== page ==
FILM REVIEW: Criterion Collection
Director Max Ophüls; Writers Marcel Achard, Ophüls and Annette Wademant (based on the novel by Louise Lévêque de Vilmorin); Cinematographer Christian Matras; Starring Danielle Darrieux, Charles Boyer, Vittorio De Sica; Length 100 minutes.

Seen at Te Papa, Wellington, Sunday 16 July 2000 (earlier on VHS at the university library, Wellington, May 2000, and most recently on DVD at home, Wellington, Wednesday 30 June 2021).

Criterion Sunday 429: Les Amants (The Lovers, 1958)

This was something of a cause célèbre of its time — ridiculously, it went as far as the Supreme Court to rule on whether it was, in fact, “obscene”, not something that anyone watching today (or surely, to those responding in good faith, then) would label it. In any case, it has Jeanne Moreau as a bored upper-middle-class bourgeois wife who finds herself tempted by the charms of a number of men who pass through her charmed life of villas and polo matches. Even a man who gives her a lift when her car breaks down (Jean-Marc Bory) turns out to be related to the bored rich people, and part of what makes him interesting to her is the way he turns his back on those people. Ultimately, though, it feels a bit mean, being about a woman with little internal life who finds herself unfulfilled by affairs, and by the end isn’t even committed to her affair because you get the sense that nothing in her life would make her happy. And wonderful as Jeanne Moreau is to watch, and as well shot as the film is generally, it’s difficult to really care about her or about any of these characters in a film that lacks the lightness of the Nouvelle Vague filmmakers who were getting started around the same time.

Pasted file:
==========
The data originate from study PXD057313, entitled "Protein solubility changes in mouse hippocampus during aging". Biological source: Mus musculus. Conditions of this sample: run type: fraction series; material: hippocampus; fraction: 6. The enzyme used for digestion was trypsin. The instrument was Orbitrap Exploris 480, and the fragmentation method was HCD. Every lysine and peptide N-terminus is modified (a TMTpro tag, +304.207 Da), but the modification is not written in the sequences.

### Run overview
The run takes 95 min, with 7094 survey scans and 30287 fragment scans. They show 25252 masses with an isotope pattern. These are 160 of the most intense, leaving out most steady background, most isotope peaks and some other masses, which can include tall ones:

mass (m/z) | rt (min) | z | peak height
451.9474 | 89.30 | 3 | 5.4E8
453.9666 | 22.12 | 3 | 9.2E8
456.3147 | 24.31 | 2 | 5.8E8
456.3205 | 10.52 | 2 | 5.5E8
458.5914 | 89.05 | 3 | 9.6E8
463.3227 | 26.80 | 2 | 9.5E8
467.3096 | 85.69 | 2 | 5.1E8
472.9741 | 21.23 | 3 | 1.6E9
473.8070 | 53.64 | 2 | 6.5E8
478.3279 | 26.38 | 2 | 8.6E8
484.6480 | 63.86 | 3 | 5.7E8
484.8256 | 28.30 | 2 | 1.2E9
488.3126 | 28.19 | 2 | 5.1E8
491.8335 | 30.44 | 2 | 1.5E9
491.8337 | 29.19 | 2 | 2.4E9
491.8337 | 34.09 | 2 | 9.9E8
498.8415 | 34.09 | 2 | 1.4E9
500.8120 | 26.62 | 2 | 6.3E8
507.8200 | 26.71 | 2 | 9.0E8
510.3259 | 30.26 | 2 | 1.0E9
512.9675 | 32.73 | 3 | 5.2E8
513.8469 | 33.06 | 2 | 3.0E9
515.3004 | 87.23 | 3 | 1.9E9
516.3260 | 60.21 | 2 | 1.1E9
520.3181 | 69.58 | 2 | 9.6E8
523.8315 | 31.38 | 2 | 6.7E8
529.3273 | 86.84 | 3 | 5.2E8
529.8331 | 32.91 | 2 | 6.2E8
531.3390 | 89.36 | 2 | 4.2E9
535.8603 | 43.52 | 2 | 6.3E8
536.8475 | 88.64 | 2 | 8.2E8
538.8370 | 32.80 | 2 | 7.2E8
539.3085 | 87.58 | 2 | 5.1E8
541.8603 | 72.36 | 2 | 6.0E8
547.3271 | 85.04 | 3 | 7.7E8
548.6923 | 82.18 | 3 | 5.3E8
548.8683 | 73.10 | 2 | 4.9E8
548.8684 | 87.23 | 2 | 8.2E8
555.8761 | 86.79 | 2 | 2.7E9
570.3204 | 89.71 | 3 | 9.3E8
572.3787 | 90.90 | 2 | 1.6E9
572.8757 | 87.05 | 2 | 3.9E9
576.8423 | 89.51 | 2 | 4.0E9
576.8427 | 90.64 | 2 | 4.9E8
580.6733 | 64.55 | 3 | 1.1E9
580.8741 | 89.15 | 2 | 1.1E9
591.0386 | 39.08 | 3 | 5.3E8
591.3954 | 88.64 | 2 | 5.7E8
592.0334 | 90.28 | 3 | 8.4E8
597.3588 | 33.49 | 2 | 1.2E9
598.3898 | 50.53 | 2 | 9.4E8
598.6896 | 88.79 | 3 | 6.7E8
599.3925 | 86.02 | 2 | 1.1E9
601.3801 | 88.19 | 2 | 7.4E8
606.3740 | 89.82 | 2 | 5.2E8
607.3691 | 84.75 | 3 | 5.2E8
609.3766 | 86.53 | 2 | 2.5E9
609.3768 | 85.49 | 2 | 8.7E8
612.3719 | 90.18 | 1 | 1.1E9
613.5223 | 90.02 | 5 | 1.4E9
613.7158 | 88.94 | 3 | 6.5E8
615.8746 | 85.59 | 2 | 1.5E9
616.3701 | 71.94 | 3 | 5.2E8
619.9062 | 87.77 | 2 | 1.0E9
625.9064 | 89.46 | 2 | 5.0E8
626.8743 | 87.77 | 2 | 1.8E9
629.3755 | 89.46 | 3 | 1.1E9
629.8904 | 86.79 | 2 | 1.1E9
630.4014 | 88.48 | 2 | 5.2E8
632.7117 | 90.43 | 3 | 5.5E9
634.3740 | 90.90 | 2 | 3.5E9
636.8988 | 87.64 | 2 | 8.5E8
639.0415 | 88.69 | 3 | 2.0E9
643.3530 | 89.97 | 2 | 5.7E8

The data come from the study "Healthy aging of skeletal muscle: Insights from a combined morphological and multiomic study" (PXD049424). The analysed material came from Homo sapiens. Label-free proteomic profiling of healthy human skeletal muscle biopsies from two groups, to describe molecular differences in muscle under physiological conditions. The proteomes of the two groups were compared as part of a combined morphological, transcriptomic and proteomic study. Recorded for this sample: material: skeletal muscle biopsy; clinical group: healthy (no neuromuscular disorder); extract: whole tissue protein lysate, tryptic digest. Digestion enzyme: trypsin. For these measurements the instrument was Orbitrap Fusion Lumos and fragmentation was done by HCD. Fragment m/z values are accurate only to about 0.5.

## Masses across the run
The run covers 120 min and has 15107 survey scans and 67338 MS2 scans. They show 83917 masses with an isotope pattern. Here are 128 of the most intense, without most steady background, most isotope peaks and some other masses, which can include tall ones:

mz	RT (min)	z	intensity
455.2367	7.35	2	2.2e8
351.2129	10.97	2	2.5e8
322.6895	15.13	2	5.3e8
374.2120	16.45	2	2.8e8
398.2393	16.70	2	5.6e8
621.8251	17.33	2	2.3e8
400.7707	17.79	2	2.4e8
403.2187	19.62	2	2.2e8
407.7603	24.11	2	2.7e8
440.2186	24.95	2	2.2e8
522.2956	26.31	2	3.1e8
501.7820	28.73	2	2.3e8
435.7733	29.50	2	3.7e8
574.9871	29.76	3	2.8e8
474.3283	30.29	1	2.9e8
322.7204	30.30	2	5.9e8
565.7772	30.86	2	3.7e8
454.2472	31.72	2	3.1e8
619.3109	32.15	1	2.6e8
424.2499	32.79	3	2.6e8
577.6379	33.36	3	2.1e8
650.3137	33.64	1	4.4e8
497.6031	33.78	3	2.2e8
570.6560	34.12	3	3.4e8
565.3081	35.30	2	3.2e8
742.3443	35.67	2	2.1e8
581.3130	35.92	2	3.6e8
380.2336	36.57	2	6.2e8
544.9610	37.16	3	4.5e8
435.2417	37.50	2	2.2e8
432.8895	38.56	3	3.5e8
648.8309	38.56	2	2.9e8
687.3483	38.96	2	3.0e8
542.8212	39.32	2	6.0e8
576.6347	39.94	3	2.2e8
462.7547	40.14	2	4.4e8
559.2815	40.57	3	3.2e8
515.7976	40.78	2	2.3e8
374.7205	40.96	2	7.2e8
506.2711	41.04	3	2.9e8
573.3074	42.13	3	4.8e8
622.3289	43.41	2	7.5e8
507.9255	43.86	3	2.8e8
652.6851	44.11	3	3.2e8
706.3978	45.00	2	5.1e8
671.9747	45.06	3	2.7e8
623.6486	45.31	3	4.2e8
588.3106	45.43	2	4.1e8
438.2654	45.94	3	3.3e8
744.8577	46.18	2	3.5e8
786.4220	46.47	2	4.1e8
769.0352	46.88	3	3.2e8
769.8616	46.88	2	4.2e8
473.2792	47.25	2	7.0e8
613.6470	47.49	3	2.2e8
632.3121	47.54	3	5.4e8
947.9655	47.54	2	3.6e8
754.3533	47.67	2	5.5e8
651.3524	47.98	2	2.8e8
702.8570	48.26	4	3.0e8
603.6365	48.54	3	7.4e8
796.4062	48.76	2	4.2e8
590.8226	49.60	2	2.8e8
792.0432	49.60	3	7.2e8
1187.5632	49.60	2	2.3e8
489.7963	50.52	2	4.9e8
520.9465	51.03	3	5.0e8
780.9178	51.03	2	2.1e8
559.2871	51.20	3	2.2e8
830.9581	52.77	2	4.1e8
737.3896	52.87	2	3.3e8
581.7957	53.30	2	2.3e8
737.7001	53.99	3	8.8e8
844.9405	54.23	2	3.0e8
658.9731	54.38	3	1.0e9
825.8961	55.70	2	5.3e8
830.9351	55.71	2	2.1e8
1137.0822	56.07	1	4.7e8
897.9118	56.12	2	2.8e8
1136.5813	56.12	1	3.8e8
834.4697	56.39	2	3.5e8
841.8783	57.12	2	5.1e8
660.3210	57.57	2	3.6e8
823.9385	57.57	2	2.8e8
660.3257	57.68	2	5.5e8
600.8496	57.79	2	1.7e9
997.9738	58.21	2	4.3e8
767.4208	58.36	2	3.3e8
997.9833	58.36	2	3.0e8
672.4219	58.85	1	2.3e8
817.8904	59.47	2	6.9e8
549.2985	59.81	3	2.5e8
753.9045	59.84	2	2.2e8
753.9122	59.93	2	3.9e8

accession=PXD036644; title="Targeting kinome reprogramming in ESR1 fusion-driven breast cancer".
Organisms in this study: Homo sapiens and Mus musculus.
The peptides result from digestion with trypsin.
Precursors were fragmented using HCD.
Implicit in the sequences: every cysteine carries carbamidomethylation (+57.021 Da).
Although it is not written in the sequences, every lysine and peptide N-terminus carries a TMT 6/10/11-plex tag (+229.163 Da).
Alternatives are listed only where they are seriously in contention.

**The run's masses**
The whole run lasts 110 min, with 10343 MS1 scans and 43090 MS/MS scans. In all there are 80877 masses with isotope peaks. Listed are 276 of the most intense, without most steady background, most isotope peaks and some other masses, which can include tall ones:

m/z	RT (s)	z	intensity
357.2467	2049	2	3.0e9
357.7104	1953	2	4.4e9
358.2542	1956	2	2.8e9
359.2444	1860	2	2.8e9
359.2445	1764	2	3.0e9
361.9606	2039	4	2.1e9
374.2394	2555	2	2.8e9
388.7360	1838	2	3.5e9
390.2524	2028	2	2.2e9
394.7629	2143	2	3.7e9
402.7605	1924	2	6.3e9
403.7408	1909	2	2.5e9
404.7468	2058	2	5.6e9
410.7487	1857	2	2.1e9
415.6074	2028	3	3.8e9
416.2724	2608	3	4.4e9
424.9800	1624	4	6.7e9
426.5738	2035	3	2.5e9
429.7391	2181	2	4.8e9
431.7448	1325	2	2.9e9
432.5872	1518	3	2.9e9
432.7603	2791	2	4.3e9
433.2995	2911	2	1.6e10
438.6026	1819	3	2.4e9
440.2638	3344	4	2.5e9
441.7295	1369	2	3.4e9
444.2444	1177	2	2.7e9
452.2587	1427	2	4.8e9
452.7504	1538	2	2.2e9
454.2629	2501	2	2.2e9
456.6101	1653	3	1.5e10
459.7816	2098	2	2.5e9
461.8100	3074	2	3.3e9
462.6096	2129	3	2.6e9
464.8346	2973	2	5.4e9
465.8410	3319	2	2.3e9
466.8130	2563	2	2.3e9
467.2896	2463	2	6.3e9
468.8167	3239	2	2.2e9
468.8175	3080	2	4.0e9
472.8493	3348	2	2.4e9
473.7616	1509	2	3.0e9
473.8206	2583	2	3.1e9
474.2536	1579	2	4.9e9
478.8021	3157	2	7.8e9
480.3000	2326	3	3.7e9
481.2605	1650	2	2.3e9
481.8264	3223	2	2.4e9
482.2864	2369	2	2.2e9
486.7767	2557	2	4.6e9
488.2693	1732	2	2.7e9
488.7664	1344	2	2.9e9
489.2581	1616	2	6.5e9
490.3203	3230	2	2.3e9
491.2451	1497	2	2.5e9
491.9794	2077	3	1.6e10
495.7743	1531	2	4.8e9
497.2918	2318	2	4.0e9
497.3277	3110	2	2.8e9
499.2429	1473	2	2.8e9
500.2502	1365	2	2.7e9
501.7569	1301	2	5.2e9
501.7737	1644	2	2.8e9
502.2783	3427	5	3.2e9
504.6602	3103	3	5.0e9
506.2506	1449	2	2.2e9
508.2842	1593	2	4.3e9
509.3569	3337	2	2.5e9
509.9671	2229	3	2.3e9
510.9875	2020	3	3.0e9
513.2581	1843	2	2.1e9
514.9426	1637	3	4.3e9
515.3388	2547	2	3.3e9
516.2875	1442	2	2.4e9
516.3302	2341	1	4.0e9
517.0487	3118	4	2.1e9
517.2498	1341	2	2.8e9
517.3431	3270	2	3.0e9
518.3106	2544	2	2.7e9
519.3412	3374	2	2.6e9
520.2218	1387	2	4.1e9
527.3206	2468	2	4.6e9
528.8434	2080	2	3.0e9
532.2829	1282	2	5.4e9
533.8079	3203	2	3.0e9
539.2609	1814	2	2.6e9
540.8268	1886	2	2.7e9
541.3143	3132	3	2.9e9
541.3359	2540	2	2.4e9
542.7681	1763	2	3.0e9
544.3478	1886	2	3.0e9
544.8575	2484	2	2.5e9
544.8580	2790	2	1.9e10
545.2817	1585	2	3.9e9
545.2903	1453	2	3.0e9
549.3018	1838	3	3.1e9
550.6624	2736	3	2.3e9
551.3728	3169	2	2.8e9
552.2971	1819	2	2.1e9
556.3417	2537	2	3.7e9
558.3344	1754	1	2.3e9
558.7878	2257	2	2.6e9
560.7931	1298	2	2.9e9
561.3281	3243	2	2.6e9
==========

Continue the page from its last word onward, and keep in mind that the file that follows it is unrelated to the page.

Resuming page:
FILM REVIEW: Criterion Collection
Director Louis Malle; Writer Louise de Vilmorin (based on the novel Point de lendemain by Dominique Vivant); Cinematographer Henri Decaë; Starring Jeanne Moreau, Jean-Marc Bory, Alain Cuny, José Luis de Villalonga; Length 90 minutes.

Seen at home (DVD), Wellington, Monday 17 May 2021.

Criterion Sunday 409: Days of Heaven (1978)